These two may not say much, but they know how to enjoy a Friday night. (Mac and his girl Sarah after some pool-time fun on a recent weekend getaway.)
Tomorrow night's class will be week 5. Week 5 of our commitment to the Hanen speech therapy courses. Week 5 of grandma showing up to run the show for a night while I steal away to sit on a folding chair in a u-shaped configuration of plastic tables from Costco with 15 other parents whose children are in some stage of silence as well. Week 5 of becoming painfully aware of any and all little things we might (or might not) be doing to at home to enable Mac's mums-the-word attitude. The truth is that four months into speech therapy and five weeks into Hanen training, Mac still doesn't say a dang-darn thing.
To be honest, the focus of the Hanen program surprised me. I expected to show up and learn techniques for teaching McKay how to be a communicator. But instead, the spotlight was turned big and bright on all of the little things I might not do well - letting him lead me in play, getting on his level when I talk to him, waiting, waiting, waiting for him to answer me. Was I the problem? Oh, please let it be that easy.
As the hours of the first course passed on, I could feel myself losing it. While I pride myself on being decently self-aware that I have not dealt with much of anything that goes along with the grab bag of emotions I've kept securely stowed away for the past two-plus years, this class blindsided me. The dam was about to spring a leak and it was time for me to leave. As class wrapped up, I promptly ended a conversation with one of the leaders and high-tailed it to my car. Crap. This wave of emotion was going to take more than a few deep breaths to scare back into hiding.
I called Matt. I was sobbing and hardly coherent. Of course he doesn't talk, I half yelled through the phone. Why would he? We have effectively ignored him every time he told us, no, or stop, or that hurts, or I don't want to swallow that medicine, for his entire life. At what point does being held down, comforted through lies that everything is going to be okay and then put back through that entire experience again and again, start to shut a little soul down? Forget the speech therapy. This kid will more likely need a slush fund for some serious counseling through the years. What have we done to him?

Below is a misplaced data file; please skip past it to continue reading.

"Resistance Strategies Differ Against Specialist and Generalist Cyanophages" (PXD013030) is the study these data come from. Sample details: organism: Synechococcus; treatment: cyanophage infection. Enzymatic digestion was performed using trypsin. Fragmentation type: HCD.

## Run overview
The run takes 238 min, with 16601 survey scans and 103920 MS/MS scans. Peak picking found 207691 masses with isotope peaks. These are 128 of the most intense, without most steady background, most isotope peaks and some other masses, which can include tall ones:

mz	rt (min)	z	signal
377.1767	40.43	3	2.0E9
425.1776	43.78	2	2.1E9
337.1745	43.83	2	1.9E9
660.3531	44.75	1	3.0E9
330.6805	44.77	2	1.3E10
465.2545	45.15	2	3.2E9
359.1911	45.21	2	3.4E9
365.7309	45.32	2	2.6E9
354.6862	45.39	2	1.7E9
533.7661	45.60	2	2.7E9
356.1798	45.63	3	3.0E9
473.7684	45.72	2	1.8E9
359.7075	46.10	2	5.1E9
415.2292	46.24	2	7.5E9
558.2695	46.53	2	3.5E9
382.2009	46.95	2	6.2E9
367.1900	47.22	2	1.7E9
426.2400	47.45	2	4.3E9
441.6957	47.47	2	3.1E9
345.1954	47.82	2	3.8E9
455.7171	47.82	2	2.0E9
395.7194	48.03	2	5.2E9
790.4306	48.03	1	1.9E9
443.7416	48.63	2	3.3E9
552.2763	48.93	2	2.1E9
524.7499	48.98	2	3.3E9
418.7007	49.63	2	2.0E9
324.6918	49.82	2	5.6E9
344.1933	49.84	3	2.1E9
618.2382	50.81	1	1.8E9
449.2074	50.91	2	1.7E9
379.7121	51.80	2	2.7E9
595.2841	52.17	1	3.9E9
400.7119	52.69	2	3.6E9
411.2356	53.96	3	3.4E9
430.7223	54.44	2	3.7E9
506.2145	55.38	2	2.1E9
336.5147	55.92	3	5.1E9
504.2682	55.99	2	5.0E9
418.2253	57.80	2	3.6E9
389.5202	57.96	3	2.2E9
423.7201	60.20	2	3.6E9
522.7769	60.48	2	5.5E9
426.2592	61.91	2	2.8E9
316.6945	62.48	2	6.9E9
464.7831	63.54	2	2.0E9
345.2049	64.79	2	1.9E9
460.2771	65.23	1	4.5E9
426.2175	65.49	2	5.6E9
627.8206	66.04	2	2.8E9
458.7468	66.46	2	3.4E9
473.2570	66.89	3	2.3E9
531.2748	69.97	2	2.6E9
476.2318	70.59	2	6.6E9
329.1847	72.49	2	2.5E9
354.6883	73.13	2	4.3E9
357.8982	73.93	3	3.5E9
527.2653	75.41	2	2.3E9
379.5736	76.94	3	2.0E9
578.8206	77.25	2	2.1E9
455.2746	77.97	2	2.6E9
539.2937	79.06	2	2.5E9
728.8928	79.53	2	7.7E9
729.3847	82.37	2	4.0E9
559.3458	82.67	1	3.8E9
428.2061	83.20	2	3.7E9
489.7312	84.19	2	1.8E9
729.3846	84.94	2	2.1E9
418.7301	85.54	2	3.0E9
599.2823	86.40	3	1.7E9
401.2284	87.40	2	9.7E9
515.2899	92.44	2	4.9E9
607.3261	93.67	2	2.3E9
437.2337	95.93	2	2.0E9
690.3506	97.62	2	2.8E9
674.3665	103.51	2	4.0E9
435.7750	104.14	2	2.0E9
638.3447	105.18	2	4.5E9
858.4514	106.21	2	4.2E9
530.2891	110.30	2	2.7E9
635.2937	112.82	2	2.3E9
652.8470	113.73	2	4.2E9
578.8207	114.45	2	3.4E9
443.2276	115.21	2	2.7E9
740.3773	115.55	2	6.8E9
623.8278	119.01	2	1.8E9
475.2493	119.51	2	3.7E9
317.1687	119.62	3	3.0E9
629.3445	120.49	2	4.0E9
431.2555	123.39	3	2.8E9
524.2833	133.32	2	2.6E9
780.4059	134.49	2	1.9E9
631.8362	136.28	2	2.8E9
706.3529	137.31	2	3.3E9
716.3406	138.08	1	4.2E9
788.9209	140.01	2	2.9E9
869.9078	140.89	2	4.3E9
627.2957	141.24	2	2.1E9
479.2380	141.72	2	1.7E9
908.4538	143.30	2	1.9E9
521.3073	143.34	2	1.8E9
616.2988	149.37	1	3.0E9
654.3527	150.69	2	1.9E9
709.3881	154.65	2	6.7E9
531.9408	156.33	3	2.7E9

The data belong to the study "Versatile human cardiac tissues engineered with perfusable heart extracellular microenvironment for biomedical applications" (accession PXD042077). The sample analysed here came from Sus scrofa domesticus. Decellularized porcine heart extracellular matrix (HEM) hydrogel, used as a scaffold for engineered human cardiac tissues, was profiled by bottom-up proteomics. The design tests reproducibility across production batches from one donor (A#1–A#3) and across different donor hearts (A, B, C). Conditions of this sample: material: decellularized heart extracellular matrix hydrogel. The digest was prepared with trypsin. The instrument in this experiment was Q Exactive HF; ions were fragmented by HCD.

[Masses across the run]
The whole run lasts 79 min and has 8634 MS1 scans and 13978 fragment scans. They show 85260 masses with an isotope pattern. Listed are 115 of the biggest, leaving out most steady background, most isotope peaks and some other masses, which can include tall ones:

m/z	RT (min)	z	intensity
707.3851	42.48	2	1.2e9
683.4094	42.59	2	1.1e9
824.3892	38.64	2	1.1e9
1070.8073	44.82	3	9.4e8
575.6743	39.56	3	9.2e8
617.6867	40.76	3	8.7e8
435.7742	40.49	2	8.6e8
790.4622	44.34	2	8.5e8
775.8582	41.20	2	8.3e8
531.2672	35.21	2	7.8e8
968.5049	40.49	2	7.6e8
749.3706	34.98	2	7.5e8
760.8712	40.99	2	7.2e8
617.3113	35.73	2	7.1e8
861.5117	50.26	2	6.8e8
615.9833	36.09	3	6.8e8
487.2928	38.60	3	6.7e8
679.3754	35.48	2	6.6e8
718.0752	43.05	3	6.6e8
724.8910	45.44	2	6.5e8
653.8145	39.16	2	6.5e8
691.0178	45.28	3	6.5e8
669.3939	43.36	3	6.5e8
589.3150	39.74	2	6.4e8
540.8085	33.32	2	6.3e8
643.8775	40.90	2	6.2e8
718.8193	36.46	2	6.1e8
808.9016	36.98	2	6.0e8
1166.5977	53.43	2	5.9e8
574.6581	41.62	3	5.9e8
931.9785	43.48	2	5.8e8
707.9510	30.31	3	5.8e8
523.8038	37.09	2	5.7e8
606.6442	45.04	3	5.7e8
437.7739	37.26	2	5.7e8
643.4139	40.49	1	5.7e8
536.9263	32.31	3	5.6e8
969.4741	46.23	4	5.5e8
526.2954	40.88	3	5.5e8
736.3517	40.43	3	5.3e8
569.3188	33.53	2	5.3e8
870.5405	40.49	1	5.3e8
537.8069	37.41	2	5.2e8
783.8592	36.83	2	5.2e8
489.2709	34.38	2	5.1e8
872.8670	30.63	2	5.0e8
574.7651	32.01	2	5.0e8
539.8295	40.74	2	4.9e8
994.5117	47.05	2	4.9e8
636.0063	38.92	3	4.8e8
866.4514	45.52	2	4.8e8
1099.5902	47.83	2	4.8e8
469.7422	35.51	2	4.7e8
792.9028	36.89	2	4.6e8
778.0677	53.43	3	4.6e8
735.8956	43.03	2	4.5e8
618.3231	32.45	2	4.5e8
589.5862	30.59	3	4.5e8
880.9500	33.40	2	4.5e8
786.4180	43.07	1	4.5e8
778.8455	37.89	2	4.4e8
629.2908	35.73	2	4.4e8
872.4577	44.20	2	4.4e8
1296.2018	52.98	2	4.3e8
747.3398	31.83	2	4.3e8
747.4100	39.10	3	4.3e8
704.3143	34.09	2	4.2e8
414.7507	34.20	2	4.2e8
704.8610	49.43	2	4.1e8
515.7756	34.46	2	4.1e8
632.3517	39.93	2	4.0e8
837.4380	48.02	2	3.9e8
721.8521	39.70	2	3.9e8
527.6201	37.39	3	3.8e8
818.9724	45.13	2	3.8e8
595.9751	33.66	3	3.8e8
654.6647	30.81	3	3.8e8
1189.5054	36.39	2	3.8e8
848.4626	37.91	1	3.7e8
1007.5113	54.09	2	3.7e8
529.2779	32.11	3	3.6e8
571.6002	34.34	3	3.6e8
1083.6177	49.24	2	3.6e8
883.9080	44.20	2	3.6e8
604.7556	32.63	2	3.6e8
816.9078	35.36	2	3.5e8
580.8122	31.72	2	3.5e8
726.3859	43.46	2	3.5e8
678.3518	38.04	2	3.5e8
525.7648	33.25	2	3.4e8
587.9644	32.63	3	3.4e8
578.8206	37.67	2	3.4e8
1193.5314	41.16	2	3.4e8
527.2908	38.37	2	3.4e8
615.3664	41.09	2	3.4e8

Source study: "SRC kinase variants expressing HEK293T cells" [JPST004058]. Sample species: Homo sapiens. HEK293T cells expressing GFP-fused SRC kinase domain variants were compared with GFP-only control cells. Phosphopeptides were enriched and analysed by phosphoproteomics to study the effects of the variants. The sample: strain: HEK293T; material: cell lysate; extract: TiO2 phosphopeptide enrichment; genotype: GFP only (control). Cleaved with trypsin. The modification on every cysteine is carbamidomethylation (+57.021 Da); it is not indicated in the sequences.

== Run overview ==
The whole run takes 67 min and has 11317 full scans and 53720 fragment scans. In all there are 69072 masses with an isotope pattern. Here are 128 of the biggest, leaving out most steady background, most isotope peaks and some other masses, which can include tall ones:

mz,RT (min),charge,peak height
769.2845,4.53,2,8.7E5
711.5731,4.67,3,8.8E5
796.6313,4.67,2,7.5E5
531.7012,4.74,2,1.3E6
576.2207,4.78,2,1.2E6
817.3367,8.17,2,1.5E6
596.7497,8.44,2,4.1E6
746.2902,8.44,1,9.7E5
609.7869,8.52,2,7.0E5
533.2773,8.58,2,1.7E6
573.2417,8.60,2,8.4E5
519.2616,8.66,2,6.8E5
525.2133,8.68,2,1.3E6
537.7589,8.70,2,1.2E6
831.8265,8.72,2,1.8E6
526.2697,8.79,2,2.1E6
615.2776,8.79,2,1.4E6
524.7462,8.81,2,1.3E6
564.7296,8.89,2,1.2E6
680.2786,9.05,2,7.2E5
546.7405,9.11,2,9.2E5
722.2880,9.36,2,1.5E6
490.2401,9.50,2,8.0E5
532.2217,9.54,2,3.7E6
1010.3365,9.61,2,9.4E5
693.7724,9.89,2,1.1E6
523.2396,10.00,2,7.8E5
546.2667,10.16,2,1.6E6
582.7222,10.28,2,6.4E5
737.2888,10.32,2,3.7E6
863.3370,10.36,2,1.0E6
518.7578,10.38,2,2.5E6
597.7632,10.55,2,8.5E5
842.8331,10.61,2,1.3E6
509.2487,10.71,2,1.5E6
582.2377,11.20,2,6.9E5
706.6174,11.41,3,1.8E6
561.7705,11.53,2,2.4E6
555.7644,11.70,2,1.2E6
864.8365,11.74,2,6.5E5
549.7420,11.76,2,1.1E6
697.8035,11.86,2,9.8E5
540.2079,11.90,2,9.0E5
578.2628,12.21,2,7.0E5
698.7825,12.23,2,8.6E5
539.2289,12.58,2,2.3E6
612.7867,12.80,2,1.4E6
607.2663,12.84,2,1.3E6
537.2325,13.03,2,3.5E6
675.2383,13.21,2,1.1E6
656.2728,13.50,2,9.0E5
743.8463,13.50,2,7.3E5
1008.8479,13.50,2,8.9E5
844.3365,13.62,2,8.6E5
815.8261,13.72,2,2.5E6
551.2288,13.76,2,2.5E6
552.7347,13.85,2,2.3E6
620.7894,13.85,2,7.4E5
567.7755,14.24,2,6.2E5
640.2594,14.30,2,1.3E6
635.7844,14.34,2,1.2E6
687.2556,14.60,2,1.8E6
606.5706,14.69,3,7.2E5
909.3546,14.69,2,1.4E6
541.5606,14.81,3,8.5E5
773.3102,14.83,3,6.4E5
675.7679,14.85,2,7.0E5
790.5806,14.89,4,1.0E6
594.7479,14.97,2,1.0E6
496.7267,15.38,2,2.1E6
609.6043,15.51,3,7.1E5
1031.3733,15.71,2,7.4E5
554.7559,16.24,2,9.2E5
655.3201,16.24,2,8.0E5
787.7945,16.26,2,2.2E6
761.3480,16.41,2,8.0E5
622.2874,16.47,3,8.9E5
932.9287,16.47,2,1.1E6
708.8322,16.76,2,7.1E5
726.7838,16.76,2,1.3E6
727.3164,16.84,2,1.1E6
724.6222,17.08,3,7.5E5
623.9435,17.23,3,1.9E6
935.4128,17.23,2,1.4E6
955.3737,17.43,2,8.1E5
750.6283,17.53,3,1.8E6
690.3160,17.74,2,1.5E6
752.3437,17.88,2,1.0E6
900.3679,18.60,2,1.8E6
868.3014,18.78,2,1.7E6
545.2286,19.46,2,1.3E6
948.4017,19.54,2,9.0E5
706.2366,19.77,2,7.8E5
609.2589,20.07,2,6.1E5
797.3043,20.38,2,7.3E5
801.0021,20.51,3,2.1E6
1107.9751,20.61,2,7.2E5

I cried for a solid hour. Very, very rare. Maybe the first time ever. No. No. No. Not now. Shut it down. Shut it down NOW.
As the classes have progressed, as we've been videotaped interacting with him and, along with others in the class, volunteered to have our homes, children and most tender worries put on the big screen to be tested against the criteria for parents who successfully encourage speech, I remain pretty raw about the whole situation. I continue to struggle through some of the 'why' of McKay's silence. Is it fixable? Will he always face an uphill climb when it comes to language or academics or life in general? Why can't something, anything be easy for this kid?
I know - he's two and a half and I'm being a bit dramatic. But it's where I'm at right now.
I am also to the point where I realize that the only thing I can change is me. The rest is up to Mac and God. And maybe that's what this entire Hanen journey is all about -- reminding me that whatever the issue, I can only figure out the most positive and productive things that I can do to bring opportunity to the situation and continue to do that -- over and over and over again. Whatever the situation, whatever needs changing, your child, your parent, your neighbor, your spouse, we can never change someone else. We can only change ourselves. So that's what I'm working on right now. Changing my patterns. And it's brought some unexpected blessings.
I've realized that I'm not as hungry for words as I thought I was--I'm hungry to connect. McKay and I are bonded, permanently. Forever. And ever. And ever. But it's the day to day connection of knowing what he wants, learning his favorite color, animal or book--that's what I really want.
Little by little, I am getting a bit more of that now. In the past two to three weeks, we've had a lot of eye-to-eye conversations and somehow I think he's understanding more. Just today I came home and laid on the floor next to him and we held our hands up in the air, counted fingers (he pointed and I filled in the blanks), I said 'yea' and 'clap.' And he did. He put his two chubby paws together and clapped. He laughed and I felt happy. Simple, simple, simple moments.
And then I remembered, it's orange. He always chooses orange first whenever we open the crayon box. Orange circles, orange lines. Words or none, I know this kid. And we'll find his voice soon enough.